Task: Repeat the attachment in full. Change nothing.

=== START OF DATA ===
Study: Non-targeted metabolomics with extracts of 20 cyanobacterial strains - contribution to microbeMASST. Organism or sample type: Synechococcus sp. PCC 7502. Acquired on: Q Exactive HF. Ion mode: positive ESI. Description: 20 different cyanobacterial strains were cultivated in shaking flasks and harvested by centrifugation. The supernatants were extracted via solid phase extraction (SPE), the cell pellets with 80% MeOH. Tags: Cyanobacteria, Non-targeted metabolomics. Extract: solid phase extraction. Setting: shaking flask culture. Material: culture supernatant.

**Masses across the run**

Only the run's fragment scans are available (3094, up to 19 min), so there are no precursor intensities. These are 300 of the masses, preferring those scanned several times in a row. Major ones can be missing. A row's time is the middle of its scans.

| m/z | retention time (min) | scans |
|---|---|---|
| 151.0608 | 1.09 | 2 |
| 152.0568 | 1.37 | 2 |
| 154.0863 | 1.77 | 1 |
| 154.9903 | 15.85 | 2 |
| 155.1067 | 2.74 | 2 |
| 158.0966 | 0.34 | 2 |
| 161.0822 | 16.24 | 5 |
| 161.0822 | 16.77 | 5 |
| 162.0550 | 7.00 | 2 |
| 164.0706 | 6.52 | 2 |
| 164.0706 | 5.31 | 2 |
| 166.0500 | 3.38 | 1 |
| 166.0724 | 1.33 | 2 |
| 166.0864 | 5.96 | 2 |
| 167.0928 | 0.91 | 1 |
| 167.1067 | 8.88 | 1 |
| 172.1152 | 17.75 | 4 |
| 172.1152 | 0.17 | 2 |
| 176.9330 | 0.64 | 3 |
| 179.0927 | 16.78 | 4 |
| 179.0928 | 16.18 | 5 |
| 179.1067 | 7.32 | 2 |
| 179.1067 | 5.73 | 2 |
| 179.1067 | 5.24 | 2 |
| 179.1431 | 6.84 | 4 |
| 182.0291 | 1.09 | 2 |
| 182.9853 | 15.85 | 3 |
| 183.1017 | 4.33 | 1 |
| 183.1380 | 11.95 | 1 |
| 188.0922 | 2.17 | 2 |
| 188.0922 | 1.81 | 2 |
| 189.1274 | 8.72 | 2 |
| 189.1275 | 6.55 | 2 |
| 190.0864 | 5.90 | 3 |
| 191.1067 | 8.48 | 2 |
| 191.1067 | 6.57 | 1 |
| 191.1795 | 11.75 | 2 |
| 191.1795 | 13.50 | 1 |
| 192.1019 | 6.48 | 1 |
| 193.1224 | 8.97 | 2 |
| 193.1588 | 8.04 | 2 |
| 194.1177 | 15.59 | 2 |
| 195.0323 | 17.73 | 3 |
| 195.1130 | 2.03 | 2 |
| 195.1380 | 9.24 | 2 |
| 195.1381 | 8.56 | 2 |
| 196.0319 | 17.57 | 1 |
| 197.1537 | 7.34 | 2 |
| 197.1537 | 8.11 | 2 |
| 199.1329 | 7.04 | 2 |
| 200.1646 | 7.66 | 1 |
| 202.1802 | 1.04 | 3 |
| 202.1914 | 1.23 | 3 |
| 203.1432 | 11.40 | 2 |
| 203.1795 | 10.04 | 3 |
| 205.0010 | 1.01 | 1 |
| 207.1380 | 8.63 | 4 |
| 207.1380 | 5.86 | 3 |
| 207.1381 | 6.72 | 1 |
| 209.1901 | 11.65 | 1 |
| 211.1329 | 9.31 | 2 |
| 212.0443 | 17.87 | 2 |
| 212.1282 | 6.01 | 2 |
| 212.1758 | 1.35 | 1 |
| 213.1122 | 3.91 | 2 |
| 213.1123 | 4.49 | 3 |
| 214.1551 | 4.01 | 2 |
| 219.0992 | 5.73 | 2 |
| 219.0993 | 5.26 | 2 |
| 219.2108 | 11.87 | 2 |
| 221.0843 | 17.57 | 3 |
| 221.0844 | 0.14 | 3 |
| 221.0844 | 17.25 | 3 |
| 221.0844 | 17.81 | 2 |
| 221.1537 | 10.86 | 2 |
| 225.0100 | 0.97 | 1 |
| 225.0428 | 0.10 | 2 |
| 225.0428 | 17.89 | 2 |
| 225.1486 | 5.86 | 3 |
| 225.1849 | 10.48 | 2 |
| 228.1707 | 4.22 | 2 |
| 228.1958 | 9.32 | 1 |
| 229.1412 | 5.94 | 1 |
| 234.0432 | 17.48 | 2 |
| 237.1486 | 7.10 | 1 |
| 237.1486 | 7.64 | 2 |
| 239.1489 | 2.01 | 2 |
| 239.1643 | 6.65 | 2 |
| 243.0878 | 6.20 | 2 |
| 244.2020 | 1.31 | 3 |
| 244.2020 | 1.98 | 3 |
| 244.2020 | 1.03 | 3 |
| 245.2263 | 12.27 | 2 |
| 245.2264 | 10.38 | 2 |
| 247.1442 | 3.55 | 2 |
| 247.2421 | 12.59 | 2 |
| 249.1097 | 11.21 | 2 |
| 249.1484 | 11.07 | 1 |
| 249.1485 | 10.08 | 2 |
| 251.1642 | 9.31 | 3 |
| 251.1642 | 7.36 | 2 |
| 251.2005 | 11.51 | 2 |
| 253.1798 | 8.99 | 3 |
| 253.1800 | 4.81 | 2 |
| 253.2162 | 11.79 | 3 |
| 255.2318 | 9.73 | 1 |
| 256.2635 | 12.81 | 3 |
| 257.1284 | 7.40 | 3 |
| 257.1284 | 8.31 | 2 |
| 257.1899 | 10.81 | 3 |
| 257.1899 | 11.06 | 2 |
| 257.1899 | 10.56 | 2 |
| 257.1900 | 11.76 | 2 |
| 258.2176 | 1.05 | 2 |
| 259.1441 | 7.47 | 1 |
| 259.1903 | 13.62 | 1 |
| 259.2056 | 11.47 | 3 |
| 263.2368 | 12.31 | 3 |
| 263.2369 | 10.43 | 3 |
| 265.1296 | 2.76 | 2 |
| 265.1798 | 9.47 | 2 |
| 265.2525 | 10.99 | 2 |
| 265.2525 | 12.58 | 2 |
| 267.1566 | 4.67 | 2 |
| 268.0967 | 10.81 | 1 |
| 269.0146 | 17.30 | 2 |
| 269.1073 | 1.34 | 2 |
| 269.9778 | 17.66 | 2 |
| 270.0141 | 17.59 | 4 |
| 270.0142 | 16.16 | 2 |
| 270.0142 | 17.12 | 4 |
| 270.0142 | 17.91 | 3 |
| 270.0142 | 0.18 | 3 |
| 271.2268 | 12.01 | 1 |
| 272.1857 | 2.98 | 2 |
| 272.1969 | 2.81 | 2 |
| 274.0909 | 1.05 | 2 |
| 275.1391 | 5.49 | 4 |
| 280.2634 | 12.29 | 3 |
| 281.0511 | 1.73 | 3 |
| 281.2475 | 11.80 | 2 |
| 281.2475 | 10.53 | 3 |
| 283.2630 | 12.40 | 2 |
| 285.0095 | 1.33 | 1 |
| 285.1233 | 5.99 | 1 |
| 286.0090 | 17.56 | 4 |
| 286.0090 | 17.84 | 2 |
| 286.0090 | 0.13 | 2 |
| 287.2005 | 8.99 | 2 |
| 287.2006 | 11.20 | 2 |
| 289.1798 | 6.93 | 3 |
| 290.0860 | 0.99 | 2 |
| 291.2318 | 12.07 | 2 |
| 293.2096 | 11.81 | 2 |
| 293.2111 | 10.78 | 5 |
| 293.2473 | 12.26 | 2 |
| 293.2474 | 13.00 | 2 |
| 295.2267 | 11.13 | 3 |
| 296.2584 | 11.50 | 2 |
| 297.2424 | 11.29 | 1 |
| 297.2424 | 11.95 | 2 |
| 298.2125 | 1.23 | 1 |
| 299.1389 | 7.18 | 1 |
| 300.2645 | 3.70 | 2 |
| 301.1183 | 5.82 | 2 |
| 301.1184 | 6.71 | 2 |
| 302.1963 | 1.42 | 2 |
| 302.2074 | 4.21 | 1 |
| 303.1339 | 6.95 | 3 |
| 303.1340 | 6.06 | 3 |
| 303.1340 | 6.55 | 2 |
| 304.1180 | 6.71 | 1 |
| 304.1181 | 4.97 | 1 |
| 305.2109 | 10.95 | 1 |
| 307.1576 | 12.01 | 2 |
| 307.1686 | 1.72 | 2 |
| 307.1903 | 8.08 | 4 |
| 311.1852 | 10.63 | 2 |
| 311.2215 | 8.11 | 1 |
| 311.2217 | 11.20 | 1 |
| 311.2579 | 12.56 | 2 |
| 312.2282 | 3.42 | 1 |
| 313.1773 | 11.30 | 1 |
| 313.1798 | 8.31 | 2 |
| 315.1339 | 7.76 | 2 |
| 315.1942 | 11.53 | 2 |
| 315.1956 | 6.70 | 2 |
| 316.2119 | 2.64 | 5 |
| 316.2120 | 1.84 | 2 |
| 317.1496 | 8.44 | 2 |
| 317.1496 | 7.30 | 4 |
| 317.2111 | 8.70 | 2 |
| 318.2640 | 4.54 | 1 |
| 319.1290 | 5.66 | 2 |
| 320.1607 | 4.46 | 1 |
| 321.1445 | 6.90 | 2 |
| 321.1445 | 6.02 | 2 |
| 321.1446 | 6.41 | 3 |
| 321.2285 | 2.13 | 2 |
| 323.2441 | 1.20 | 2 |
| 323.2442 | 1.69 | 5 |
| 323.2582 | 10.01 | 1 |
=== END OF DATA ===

Study: Non-targeted metabolomics with extracts of 20 cyanobacterial strains - contribution to microbeMASST. Organism or sample type: Synechococcus sp. PCC 7502. Acquired on: Q Exactive HF. Ion mode: positive ESI. Description: 20 different cyanobacterial strains were cultivated in shaking flasks and harvested by centrifugation. The supernatants were extracted via solid phase extraction (SPE), the cell pellets with 80% MeOH. Tags: Cyanobacteria, Non-targeted metabolomics. Extract: solid phase extraction. Setting: shaking flask culture. Material: culture supernatant.

**Masses across the run**

Only the run's fragment scans are available (3094, up to 19 min), so there are no precursor intensities. These are 300 of the masses, preferring those scanned several times in a row. Major ones can be missing. A row's time is the middle of its scans.

| m/z | retention time (min) | scans |
|---|---|---|
| 151.0608 | 1.09 | 2 |
| 152.0568 | 1.37 | 2 |
| 154.0863 | 1.77 | 1 |
| 154.9903 | 15.85 | 2 |
| 155.1067 | 2.74 | 2 |
| 158.0966 | 0.34 | 2 |
| 161.0822 | 16.24 | 5 |
| 161.0822 | 16.77 | 5 |
| 162.0550 | 7.00 | 2 |
| 164.0706 | 6.52 | 2 |
| 164.0706 | 5.31 | 2 |
| 166.0500 | 3.38 | 1 |
| 166.0724 | 1.33 | 2 |
| 166.0864 | 5.96 | 2 |
| 167.0928 | 0.91 | 1 |
| 167.1067 | 8.88 | 1 |
| 172.1152 | 17.75 | 4 |
| 172.1152 | 0.17 | 2 |
| 176.9330 | 0.64 | 3 |
| 179.0927 | 16.78 | 4 |
| 179.0928 | 16.18 | 5 |
| 179.1067 | 7.32 | 2 |
| 179.1067 | 5.73 | 2 |
| 179.1067 | 5.24 | 2 |
| 179.1431 | 6.84 | 4 |
| 182.0291 | 1.09 | 2 |
| 182.9853 | 15.85 | 3 |
| 183.1017 | 4.33 | 1 |
| 183.1380 | 11.95 | 1 |
| 188.0922 | 2.17 | 2 |
| 188.0922 | 1.81 | 2 |
| 189.1274 | 8.72 | 2 |
| 189.1275 | 6.55 | 2 |
| 190.0864 | 5.90 | 3 |
| 191.1067 | 8.48 | 2 |
| 191.1067 | 6.57 | 1 |
| 191.1795 | 11.75 | 2 |
| 191.1795 | 13.50 | 1 |
| 192.1019 | 6.48 | 1 |
| 193.1224 | 8.97 | 2 |
| 193.1588 | 8.04 | 2 |
| 194.1177 | 15.59 | 2 |
| 195.0323 | 17.73 | 3 |
| 195.1130 | 2.03 | 2 |
| 195.1380 | 9.24 | 2 |
| 195.1381 | 8.56 | 2 |
| 196.0319 | 17.57 | 1 |
| 197.1537 | 7.34 | 2 |
| 197.1537 | 8.11 | 2 |
| 199.1329 | 7.04 | 2 |
| 200.1646 | 7.66 | 1 |
| 202.1802 | 1.04 | 3 |
| 202.1914 | 1.23 | 3 |
| 203.1432 | 11.40 | 2 |
| 203.1795 | 10.04 | 3 |
| 205.0010 | 1.01 | 1 |
| 207.1380 | 8.63 | 4 |
| 207.1380 | 5.86 | 3 |
| 207.1381 | 6.72 | 1 |
| 209.1901 | 11.65 | 1 |
| 211.1329 | 9.31 | 2 |
| 212.0443 | 17.87 | 2 |
| 212.1282 | 6.01 | 2 |
| 212.1758 | 1.35 | 1 |
| 213.1122 | 3.91 | 2 |
| 213.1123 | 4.49 | 3 |
| 214.1551 | 4.01 | 2 |
| 219.0992 | 5.73 | 2 |
| 219.0993 | 5.26 | 2 |
| 219.2108 | 11.87 | 2 |
| 221.0843 | 17.57 | 3 |
| 221.0844 | 0.14 | 3 |
| 221.0844 | 17.25 | 3 |
| 221.0844 | 17.81 | 2 |
| 221.1537 | 10.86 | 2 |
| 225.0100 | 0.97 | 1 |
| 225.0428 | 0.10 | 2 |
| 225.0428 | 17.89 | 2 |
| 225.1486 | 5.86 | 3 |
| 225.1849 | 10.48 | 2 |
| 228.1707 | 4.22 | 2 |
| 228.1958 | 9.32 | 1 |
| 229.1412 | 5.94 | 1 |
| 234.0432 | 17.48 | 2 |
| 237.1486 | 7.10 | 1 |
| 237.1486 | 7.64 | 2 |
| 239.1489 | 2.01 | 2 |
| 239.1643 | 6.65 | 2 |
| 243.0878 | 6.20 | 2 |
| 244.2020 | 1.31 | 3 |
| 244.2020 | 1.98 | 3 |
| 244.2020 | 1.03 | 3 |
| 245.2263 | 12.27 | 2 |
| 245.2264 | 10.38 | 2 |
| 247.1442 | 3.55 | 2 |
| 247.2421 | 12.59 | 2 |
| 249.1097 | 11.21 | 2 |
| 249.1484 | 11.07 | 1 |
| 249.1485 | 10.08 | 2 |
| 251.1642 | 9.31 | 3 |
| 251.1642 | 7.36 | 2 |
| 251.2005 | 11.51 | 2 |
| 253.1798 | 8.99 | 3 |
| 253.1800 | 4.81 | 2 |
| 253.2162 | 11.79 | 3 |
| 255.2318 | 9.73 | 1 |
| 256.2635 | 12.81 | 3 |
| 257.1284 | 7.40 | 3 |
| 257.1284 | 8.31 | 2 |
| 257.1899 | 10.81 | 3 |
| 257.1899 | 11.06 | 2 |
| 257.1899 | 10.56 | 2 |
| 257.1900 | 11.76 | 2 |
| 258.2176 | 1.05 | 2 |
| 259.1441 | 7.47 | 1 |
| 259.1903 | 13.62 | 1 |
| 259.2056 | 11.47 | 3 |
| 263.2368 | 12.31 | 3 |
| 263.2369 | 10.43 | 3 |
| 265.1296 | 2.76 | 2 |
| 265.1798 | 9.47 | 2 |
| 265.2525 | 10.99 | 2 |
| 265.2525 | 12.58 | 2 |
| 267.1566 | 4.67 | 2 |
| 268.0967 | 10.81 | 1 |
| 269.0146 | 17.30 | 2 |
| 269.1073 | 1.34 | 2 |
| 269.9778 | 17.66 | 2 |
| 270.0141 | 17.59 | 4 |
| 270.0142 | 16.16 | 2 |
| 270.0142 | 17.12 | 4 |
| 270.0142 | 17.91 | 3 |
| 270.0142 | 0.18 | 3 |
| 271.2268 | 12.01 | 1 |
| 272.1857 | 2.98 | 2 |
| 272.1969 | 2.81 | 2 |
| 274.0909 | 1.05 | 2 |
| 275.1391 | 5.49 | 4 |
| 280.2634 | 12.29 | 3 |
| 281.0511 | 1.73 | 3 |
| 281.2475 | 11.80 | 2 |
| 281.2475 | 10.53 | 3 |
| 283.2630 | 12.40 | 2 |
| 285.0095 | 1.33 | 1 |
| 285.1233 | 5.99 | 1 |
| 286.0090 | 17.56 | 4 |
| 286.0090 | 17.84 | 2 |
| 286.0090 | 0.13 | 2 |
| 287.2005 | 8.99 | 2 |
| 287.2006 | 11.20 | 2 |
| 289.1798 | 6.93 | 3 |
| 290.0860 | 0.99 | 2 |
| 291.2318 | 12.07 | 2 |
| 293.2096 | 11.81 | 2 |
| 293.2111 | 10.78 | 5 |
| 293.2473 | 12.26 | 2 |
| 293.2474 | 13.00 | 2 |
| 295.2267 | 11.13 | 3 |
| 296.2584 | 11.50 | 2 |
| 297.2424 | 11.29 | 1 |
| 297.2424 | 11.95 | 2 |
| 298.2125 | 1.23 | 1 |
| 299.1389 | 7.18 | 1 |
| 300.2645 | 3.70 | 2 |
| 301.1183 | 5.82 | 2 |
| 301.1184 | 6.71 | 2 |
| 302.1963 | 1.42 | 2 |
| 302.2074 | 4.21 | 1 |
| 303.1339 | 6.95 | 3 |
| 303.1340 | 6.06 | 3 |
| 303.1340 | 6.55 | 2 |
| 304.1180 | 6.71 | 1 |
| 304.1181 | 4.97 | 1 |
| 305.2109 | 10.95 | 1 |
| 307.1576 | 12.01 | 2 |
| 307.1686 | 1.72 | 2 |
| 307.1903 | 8.08 | 4 |
| 311.1852 | 10.63 | 2 |
| 311.2215 | 8.11 | 1 |
| 311.2217 | 11.20 | 1 |
| 311.2579 | 12.56 | 2 |
| 312.2282 | 3.42 | 1 |
| 313.1773 | 11.30 | 1 |
| 313.1798 | 8.31 | 2 |
| 315.1339 | 7.76 | 2 |
| 315.1942 | 11.53 | 2 |
| 315.1956 | 6.70 | 2 |
| 316.2119 | 2.64 | 5 |
| 316.2120 | 1.84 | 2 |
| 317.1496 | 8.44 | 2 |
| 317.1496 | 7.30 | 4 |
| 317.2111 | 8.70 | 2 |
| 318.2640 | 4.54 | 1 |
| 319.1290 | 5.66 | 2 |
| 320.1607 | 4.46 | 1 |
| 321.1445 | 6.90 | 2 |
| 321.1445 | 6.02 | 2 |
| 321.1446 | 6.41 | 3 |
| 321.2285 | 2.13 | 2 |
| 323.2441 | 1.20 | 2 |
| 323.2442 | 1.69 | 5 |
| 323.2582 | 10.01 | 1 |